Denny Hamlin wins at Kansas City, and Chase Elliott advances in playoff with second
Denny Hamlin was surrounded by Joe Gibbs Racing teammates at the front on the final restart, and that put Chase Elliott in the most difficult and precarious of situations.
Somehow, he figured, he needed to find a way to beat them all to advance in NASCAR’s playoffs.
It turned out second place was good enough.
Hamlin roared away with a push from behind from teammate Kyle Busch on the second shot at a green-white-checkered finish, and Elliott was unable to chase him down. But deep in the field, Brad Keselowski was going backward, and the spots he lost in the elimination race at Kansas Speedway were enough to send Elliott through in the final cut-off spot to the round of eight.
Hamlin won the race. Elliott felt almost as if he did.
“You have to stay fighting in these things, especially with the late-race restarts,” he said. ”Just excited we get to fight another race. Back up against the wall, to come out here and battle for the win, that’s what you have to do when you’re in the position we were in.”
In a bit of irony, it was Keselowski who helped bring out the caution in the first overtime when he got into Daniel Suarez and triggered a wreck that collected teammate Joey Logano. The field was nearing the start-finish line but the caution light came on before the leader took the white flag.
If Hamlin had crossed a split-second quicker, the race would have been over and Keselowski safe.
“I pushed as hard as I knew how and didn’t quite do good enough on the last restart and that was it,” Keselowski said. ”We clawed as hard as we could and there were times it looked like we were going to be fine and times it didn’t. In the end it didn’t work out.”
Kyle Busch ultimately finished third, followed by Kurt Busch and William Byron. But the key was Keselowski, who dropped from 13th to 19th on the final restart and out of the next round of the playoffs.
He ended up three points — equal to three positions on the track — below the cutoff line.
Byron was the next driver eliminated despite a strong run at Kansas, where he would have needed a win to advance. Alex Bowman and home-state hero Clint Bowyer also were eliminated.
“I did think we were OK,” Keselowski said, ”but obviously we weren’t.”
The win was the fifth this season for Hamlin, who already was in good shape to advance but picked up valuable playoff points with the win. He’d finished in the top five at Kansas twice in the past couple years, but the trip to victory lane was the first for his Joe Gibbs Racing team since 2012.
“This was a tough track for us. We didn’t run very good here in the spring,” said his crew chief, Chris Gabehart. ”We got a few key adjustments that turned us into a dominant car.”
The frenzied push to the finish Sunday began when Blaney scraped the wall with 14 to go, causing his tire to go down and a caution flag to fly. Elliott was three points behind Keselowski at that point, but the savior of Hendrick Motorsports’ playoff hopes made a big move on the restart to climb to fourth place, and that put the pressure right back on Keselowski to make up ground.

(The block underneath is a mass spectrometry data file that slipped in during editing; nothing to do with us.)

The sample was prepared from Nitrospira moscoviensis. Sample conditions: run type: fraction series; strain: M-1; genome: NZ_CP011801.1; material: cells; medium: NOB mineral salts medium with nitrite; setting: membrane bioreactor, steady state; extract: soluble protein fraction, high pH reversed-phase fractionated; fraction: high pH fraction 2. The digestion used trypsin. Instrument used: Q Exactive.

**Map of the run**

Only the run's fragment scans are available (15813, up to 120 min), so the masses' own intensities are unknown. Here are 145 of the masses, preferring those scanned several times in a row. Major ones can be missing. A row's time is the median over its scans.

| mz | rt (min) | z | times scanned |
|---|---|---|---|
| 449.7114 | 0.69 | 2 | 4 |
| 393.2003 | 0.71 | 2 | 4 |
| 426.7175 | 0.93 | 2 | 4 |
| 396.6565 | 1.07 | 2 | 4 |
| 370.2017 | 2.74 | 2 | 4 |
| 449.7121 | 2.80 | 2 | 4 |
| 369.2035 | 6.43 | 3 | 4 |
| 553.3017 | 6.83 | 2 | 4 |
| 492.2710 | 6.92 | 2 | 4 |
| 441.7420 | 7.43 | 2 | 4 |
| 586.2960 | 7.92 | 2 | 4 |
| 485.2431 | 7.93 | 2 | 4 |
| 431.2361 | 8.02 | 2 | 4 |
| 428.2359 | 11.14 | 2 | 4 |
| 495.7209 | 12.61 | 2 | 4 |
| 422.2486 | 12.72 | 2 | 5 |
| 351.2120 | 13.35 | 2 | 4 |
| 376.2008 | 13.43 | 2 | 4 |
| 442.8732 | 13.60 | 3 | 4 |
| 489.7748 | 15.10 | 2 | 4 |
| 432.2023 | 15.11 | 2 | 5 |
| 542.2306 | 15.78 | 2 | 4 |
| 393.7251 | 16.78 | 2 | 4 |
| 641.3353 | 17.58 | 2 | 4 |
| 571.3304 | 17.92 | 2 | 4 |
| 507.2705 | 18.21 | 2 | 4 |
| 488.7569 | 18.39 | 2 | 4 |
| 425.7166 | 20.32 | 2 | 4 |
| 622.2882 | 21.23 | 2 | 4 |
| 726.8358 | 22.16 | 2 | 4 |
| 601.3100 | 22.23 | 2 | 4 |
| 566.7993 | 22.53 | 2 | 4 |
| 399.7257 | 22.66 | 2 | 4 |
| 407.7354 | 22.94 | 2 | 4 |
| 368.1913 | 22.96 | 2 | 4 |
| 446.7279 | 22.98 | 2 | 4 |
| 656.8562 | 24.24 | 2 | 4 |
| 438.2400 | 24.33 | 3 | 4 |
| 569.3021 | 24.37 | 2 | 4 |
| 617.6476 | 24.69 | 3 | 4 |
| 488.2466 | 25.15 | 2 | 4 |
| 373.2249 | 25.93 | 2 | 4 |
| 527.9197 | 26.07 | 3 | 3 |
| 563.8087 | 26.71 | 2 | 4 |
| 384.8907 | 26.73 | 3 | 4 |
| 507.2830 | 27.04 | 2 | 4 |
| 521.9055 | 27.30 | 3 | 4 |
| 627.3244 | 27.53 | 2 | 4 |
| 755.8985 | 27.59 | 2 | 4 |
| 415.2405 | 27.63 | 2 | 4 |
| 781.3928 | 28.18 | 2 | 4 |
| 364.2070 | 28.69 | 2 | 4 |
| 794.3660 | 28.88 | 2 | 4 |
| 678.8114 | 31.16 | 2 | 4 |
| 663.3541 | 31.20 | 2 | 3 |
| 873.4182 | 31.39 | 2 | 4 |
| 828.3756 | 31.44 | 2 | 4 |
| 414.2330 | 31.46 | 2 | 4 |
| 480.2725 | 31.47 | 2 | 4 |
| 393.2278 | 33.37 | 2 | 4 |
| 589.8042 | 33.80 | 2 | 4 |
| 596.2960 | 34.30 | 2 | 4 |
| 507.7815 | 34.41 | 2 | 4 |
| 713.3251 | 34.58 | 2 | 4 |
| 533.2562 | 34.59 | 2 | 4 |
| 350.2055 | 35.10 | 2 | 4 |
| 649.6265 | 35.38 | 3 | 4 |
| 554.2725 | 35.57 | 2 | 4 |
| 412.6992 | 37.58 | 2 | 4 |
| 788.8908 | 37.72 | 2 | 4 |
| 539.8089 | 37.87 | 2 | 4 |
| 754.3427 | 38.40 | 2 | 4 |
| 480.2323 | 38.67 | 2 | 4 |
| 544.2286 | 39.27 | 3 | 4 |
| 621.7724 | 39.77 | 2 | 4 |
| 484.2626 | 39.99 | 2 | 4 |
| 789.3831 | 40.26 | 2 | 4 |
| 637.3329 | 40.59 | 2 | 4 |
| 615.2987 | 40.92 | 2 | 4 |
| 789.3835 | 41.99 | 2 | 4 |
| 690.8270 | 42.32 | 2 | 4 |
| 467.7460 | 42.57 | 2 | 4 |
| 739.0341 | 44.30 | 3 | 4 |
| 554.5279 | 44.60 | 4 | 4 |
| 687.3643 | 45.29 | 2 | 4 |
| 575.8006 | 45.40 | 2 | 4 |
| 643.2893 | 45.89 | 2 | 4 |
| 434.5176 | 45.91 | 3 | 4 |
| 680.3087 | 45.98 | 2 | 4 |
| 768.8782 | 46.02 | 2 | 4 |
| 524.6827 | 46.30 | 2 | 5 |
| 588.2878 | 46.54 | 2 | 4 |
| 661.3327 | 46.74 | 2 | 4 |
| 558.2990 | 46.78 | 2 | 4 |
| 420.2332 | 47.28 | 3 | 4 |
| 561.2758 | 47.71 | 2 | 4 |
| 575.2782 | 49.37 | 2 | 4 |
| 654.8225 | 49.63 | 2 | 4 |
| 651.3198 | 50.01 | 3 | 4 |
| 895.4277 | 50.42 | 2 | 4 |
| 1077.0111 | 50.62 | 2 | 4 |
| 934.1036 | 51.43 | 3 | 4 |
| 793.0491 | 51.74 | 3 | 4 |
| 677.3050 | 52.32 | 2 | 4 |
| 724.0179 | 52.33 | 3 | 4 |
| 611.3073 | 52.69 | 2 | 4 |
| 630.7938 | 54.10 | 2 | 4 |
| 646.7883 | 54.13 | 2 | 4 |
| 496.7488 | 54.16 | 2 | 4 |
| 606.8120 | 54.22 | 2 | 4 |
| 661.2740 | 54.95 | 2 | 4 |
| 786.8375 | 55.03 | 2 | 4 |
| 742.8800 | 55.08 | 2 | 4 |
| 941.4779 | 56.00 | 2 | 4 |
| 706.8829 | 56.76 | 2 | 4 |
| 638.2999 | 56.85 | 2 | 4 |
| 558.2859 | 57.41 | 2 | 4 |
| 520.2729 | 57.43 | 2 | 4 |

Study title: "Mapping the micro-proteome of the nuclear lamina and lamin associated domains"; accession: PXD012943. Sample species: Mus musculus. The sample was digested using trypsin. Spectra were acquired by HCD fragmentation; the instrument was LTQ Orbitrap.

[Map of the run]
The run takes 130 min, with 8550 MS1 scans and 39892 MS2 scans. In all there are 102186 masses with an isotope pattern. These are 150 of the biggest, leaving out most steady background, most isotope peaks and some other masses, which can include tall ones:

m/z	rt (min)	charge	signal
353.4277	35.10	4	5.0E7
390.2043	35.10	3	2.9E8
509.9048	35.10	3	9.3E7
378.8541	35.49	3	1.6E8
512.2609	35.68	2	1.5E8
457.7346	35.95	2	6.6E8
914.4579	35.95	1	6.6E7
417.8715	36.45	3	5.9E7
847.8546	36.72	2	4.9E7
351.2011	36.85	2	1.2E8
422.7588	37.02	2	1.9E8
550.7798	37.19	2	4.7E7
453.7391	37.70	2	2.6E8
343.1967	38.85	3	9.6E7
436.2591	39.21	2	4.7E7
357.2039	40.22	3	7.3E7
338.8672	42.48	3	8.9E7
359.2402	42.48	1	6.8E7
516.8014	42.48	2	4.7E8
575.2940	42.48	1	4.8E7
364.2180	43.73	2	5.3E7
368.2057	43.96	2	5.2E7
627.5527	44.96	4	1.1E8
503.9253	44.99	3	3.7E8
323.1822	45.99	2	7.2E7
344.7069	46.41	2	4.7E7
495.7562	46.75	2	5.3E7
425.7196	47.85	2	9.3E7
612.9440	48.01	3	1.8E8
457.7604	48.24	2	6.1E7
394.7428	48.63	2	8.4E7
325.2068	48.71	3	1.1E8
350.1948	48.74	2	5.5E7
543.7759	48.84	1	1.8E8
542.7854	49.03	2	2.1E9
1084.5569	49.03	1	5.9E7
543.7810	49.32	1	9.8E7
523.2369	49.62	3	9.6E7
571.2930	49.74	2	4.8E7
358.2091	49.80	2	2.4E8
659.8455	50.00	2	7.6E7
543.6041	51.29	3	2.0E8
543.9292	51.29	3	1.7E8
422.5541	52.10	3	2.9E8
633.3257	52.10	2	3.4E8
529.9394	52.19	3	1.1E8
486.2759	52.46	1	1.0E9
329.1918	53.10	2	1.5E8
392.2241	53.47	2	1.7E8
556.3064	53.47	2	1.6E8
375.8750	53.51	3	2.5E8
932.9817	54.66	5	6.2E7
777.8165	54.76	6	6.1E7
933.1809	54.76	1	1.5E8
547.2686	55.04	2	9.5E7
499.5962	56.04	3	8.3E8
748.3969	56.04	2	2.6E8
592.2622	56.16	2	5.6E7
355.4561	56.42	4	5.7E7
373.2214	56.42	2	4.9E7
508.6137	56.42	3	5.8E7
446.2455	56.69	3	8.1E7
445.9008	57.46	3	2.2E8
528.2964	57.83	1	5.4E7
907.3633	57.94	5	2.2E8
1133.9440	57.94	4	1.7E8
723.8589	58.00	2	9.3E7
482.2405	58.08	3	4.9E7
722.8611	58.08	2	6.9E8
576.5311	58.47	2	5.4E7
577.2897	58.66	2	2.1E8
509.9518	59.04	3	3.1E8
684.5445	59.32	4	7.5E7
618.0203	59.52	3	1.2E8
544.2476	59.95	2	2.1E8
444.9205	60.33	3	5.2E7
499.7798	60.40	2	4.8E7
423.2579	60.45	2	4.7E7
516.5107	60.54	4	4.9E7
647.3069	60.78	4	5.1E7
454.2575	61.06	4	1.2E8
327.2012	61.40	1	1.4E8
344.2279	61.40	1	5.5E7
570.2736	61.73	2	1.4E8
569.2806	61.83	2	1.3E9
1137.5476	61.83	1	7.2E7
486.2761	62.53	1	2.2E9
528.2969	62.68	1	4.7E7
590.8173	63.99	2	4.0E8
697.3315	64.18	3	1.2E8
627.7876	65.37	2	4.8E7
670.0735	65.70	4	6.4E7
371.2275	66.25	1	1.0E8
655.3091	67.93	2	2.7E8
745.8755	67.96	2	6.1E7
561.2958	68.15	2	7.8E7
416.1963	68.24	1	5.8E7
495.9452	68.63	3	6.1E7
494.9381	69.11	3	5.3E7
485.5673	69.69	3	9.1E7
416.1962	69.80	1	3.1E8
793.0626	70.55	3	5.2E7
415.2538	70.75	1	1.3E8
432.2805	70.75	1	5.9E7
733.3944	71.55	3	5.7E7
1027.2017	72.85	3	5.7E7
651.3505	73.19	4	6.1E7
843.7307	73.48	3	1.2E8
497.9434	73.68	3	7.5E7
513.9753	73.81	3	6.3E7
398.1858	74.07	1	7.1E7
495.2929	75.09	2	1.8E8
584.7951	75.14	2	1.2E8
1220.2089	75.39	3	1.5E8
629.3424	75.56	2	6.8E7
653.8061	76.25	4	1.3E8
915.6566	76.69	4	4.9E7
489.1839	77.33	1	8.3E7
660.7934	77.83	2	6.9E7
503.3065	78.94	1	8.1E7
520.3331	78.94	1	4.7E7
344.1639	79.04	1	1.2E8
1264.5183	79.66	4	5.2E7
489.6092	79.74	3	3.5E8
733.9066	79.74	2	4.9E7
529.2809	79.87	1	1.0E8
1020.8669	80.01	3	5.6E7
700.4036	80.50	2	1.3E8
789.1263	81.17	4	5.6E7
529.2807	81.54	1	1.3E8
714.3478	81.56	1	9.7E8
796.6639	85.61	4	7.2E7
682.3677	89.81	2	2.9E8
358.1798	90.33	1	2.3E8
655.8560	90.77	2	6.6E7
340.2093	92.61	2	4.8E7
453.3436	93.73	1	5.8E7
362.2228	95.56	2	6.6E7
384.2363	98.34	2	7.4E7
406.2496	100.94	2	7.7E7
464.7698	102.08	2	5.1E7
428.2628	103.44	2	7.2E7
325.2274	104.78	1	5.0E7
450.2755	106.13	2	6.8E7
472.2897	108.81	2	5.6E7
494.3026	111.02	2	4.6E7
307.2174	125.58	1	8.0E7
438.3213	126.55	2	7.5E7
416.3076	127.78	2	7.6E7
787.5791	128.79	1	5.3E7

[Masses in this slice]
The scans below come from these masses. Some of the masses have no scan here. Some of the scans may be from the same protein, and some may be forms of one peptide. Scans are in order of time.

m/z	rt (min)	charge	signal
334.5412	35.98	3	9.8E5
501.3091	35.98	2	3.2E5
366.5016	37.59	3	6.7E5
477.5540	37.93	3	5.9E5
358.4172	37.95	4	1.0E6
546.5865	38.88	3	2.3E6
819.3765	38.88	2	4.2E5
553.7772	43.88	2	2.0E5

Elliott was still in good shape until another caution flew, jumbling the front of the pack and giving Keselowski a chance. He made a quick stop and picked up three spots on pit road, putting Elliott back in a situation where it appeared he would need a victory to advance.
“I was under the impression,” he said.
The entire field got through the first playoff restart cleanly, but Keselowski ran out of room deep in the pack and nudged Suarez, sending him into the wall. Logano also was heavily damaged in the wreck, throwing his own playoff hopes into question as another OT approached.
Hamlin got a good jump on the restart, and Elliott dived low and got in line. He immediately moved forward into second place while Keselowski began hemorrhaging positions, and the change that was made in the final two laps was enough to send Elliott into the next round.
”If you ever get to Homestead, you’re going to have to fight for a win,” he said. “Proud of the effort. Learned a lot. To be able to come out here and, like I said, in our minds have to win, come and fight for one, to finish second, I think is step in the right direction for us.”
OTHER PLAYOFF DRIVERS
Bowyer had a strong finish in eighth, but the playoff contender was a non-factor most of the day despite needing a win to advance. Kevin Harvick started 40th after inspection issues and never making it on the track to qualify, but he worked his way through the field to finish ninth.
”That was not a very good weekend from top to bottom,” Harvick said. “I just didn’t have a very good car and didn’t have a very good day on pit road. Nothing went right all weekend. It was definitely one of the worst weekends we have had in a while.”
ALL THE REST
Among non-playoff drivers, Erik Jones was among his three Gibbs playoff teammates in contention for the win before finishing seventh. Jimmie Johnson rallied from a slow start to finish 10th.
Keselowski won the spring race at Martinsville, though that probably doesn’t make him feel much better returning now that he’s outside the playoffs. Logano edged Hamlin in the playoff race a year ago.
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